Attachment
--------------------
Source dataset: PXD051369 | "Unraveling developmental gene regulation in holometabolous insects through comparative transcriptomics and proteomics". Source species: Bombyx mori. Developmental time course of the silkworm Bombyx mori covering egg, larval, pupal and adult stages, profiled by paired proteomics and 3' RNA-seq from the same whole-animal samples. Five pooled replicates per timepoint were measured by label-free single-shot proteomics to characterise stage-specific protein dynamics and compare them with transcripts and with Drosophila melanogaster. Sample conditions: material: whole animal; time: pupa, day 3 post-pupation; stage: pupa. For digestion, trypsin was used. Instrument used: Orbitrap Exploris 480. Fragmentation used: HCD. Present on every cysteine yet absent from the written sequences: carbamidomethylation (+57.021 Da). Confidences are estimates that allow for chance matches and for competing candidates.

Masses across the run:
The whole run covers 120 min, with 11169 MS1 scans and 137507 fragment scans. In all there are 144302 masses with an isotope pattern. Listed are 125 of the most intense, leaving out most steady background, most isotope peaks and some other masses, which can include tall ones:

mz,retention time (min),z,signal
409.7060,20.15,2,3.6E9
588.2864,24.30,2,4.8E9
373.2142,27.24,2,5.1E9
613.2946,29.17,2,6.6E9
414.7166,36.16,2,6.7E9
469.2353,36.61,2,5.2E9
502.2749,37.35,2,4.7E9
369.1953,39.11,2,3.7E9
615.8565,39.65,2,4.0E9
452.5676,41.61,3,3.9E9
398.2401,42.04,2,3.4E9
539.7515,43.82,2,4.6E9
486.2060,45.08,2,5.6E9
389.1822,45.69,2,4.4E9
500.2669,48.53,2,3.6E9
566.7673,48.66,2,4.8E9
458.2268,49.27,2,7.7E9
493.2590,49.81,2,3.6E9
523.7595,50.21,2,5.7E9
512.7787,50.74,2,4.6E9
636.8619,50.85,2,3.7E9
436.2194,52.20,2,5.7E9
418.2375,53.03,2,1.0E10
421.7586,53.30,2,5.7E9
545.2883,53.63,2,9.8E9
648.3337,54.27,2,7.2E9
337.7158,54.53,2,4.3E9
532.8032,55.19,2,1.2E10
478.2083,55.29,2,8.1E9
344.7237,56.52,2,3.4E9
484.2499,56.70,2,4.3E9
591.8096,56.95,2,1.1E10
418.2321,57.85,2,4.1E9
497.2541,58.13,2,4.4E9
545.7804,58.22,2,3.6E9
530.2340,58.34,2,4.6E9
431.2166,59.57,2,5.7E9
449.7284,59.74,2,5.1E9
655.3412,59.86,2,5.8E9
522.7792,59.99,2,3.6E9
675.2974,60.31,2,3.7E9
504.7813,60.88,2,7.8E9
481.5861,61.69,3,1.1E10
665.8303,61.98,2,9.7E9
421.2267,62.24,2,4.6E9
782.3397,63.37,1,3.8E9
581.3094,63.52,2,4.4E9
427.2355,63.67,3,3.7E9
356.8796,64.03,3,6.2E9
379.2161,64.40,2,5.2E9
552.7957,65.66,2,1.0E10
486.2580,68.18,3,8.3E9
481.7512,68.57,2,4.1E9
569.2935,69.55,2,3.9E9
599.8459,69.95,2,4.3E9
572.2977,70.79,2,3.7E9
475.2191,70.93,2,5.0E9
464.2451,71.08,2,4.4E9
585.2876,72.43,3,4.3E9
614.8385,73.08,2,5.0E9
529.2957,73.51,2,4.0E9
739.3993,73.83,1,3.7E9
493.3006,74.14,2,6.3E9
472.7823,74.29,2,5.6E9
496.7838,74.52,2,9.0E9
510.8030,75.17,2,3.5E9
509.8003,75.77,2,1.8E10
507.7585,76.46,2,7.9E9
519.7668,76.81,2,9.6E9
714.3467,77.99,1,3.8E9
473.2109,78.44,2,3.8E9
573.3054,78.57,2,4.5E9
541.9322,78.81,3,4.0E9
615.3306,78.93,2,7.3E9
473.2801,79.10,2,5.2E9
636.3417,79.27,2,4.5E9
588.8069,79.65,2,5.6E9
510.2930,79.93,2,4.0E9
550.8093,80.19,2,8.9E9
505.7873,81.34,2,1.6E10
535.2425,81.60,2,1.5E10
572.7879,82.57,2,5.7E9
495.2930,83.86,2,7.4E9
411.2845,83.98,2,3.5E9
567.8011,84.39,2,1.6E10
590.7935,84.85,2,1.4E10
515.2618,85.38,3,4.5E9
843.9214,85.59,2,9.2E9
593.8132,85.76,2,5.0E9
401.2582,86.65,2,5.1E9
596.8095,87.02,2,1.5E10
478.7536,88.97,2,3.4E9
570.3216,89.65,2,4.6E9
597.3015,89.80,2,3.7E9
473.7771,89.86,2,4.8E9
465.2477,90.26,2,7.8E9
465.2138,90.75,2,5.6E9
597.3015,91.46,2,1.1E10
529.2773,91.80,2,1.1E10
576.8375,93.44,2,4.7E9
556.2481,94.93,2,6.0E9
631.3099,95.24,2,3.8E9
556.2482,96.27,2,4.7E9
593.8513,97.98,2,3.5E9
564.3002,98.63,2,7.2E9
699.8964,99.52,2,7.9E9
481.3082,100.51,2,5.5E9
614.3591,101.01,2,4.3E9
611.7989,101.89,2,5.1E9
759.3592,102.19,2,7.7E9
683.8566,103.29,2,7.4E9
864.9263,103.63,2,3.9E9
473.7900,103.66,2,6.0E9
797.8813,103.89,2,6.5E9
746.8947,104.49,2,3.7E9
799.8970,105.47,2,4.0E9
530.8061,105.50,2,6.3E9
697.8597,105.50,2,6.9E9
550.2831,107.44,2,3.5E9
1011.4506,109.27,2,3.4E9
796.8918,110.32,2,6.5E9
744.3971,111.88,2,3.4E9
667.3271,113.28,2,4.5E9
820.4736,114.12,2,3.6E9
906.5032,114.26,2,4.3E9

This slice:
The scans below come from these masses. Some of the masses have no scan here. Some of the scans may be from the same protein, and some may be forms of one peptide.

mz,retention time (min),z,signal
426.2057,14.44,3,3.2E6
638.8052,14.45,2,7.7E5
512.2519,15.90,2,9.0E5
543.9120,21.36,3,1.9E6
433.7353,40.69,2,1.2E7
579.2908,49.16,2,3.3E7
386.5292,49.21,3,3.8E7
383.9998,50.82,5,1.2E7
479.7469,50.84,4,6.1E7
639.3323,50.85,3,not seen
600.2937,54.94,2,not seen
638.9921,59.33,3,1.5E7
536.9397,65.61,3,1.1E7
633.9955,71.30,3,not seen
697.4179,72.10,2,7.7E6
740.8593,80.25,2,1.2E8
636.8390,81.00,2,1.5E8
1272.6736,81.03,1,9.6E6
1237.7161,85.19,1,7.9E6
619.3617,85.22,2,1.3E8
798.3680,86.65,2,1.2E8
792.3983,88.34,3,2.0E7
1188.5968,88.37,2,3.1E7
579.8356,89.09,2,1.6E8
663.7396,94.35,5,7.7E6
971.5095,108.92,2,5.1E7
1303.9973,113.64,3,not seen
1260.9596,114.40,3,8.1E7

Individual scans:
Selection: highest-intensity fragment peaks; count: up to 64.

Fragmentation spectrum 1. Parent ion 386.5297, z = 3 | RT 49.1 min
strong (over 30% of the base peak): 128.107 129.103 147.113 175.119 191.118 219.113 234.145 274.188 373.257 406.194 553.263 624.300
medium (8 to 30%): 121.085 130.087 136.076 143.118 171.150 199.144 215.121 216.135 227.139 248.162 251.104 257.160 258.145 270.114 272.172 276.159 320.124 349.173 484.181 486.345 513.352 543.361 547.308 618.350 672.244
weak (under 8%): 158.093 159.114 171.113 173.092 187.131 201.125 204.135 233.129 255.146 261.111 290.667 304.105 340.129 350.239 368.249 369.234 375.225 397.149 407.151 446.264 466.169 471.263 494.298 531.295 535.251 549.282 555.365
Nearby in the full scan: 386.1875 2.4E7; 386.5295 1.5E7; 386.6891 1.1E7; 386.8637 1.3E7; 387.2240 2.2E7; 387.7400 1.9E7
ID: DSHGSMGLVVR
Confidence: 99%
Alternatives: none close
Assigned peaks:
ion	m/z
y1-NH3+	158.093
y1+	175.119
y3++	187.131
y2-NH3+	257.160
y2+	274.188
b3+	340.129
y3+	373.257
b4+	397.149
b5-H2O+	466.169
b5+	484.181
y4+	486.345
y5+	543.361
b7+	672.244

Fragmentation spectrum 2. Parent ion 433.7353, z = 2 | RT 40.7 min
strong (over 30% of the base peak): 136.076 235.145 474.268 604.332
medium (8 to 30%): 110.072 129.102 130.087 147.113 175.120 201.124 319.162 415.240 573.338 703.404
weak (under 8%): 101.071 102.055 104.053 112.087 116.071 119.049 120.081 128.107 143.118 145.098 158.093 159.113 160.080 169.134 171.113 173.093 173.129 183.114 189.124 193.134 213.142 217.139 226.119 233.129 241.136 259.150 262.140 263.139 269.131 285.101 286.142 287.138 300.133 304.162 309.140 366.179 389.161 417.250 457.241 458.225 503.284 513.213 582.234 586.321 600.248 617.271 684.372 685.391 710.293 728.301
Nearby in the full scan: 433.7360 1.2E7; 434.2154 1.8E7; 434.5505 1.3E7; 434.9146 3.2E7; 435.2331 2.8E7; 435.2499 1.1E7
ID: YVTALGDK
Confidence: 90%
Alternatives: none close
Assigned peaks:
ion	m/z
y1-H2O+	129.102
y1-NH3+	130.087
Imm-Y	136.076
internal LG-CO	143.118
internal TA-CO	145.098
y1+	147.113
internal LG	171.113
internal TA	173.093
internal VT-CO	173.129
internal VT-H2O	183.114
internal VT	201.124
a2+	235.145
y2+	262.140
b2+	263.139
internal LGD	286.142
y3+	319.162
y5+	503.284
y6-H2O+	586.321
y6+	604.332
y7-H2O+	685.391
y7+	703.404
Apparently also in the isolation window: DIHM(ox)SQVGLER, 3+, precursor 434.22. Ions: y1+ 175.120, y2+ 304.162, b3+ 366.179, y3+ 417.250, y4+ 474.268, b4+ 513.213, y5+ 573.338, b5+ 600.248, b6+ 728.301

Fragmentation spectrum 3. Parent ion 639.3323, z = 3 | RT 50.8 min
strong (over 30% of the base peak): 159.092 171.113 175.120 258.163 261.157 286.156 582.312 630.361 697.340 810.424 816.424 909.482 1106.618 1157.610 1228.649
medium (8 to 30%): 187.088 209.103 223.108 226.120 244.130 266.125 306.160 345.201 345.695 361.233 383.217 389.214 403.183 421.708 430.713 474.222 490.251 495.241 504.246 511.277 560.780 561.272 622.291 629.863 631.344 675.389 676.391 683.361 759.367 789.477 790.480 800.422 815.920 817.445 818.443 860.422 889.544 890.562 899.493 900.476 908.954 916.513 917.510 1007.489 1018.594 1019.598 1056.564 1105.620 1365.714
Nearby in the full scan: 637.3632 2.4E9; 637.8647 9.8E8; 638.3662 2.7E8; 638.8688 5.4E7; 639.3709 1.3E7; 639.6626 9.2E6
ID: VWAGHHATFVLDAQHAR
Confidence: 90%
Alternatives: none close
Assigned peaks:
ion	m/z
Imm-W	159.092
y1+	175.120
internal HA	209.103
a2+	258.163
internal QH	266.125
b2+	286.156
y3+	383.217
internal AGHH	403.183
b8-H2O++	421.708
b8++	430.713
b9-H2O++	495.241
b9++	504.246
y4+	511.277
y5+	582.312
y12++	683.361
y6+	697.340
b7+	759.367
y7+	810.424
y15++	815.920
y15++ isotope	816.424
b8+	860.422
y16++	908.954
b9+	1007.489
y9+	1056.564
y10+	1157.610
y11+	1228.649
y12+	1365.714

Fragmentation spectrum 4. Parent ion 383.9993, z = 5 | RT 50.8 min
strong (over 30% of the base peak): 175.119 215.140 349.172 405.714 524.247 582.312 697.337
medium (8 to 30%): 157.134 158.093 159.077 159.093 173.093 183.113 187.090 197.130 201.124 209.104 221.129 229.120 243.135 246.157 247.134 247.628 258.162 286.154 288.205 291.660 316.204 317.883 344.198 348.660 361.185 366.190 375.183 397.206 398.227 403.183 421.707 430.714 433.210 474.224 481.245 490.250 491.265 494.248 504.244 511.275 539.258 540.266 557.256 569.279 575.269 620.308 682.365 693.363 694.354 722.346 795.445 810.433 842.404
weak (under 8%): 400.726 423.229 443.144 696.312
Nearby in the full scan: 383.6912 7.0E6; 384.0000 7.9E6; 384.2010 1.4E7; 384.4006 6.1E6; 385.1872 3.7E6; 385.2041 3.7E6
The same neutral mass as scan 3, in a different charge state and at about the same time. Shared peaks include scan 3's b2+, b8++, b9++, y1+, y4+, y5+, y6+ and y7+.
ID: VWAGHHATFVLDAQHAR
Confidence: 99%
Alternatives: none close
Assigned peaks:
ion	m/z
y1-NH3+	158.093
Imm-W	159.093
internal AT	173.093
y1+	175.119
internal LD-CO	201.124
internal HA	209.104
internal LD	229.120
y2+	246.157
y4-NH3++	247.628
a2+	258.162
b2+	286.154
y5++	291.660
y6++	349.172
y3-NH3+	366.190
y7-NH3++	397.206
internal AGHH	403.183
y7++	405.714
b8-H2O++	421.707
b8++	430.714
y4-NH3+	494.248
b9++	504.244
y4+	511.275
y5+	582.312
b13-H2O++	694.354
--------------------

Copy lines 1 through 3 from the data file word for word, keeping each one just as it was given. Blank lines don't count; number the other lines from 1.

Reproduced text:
Source dataset: PXD051369 | "Unraveling developmental gene regulation in holometabolous insects through comparative transcriptomics and proteomics". Source species: Bombyx mori. Developmental time course of the silkworm Bombyx mori covering egg, larval, pupal and adult stages, profiled by paired proteomics and 3' RNA-seq from the same whole-animal samples. Five pooled replicates per timepoint were measured by label-free single-shot proteomics to characterise stage-specific protein dynamics and compare them with transcripts and with Drosophila melanogaster. Sample conditions: material: whole animal; time: pupa, day 3 post-pupation; stage: pupa. For digestion, trypsin was used. Instrument used: Orbitrap Exploris 480. Fragmentation used: HCD. Present on every cysteine yet absent from the written sequences: carbamidomethylation (+57.021 Da). Confidences are estimates that allow for chance matches and for competing candidates.

Masses across the run:
The whole run covers 120 min, with 11169 MS1 scans and 137507 fragment scans. In all there are 144302 masses with an isotope pattern. Listed are 125 of the most intense, leaving out most steady background, most isotope peaks and some other masses, which can include tall ones: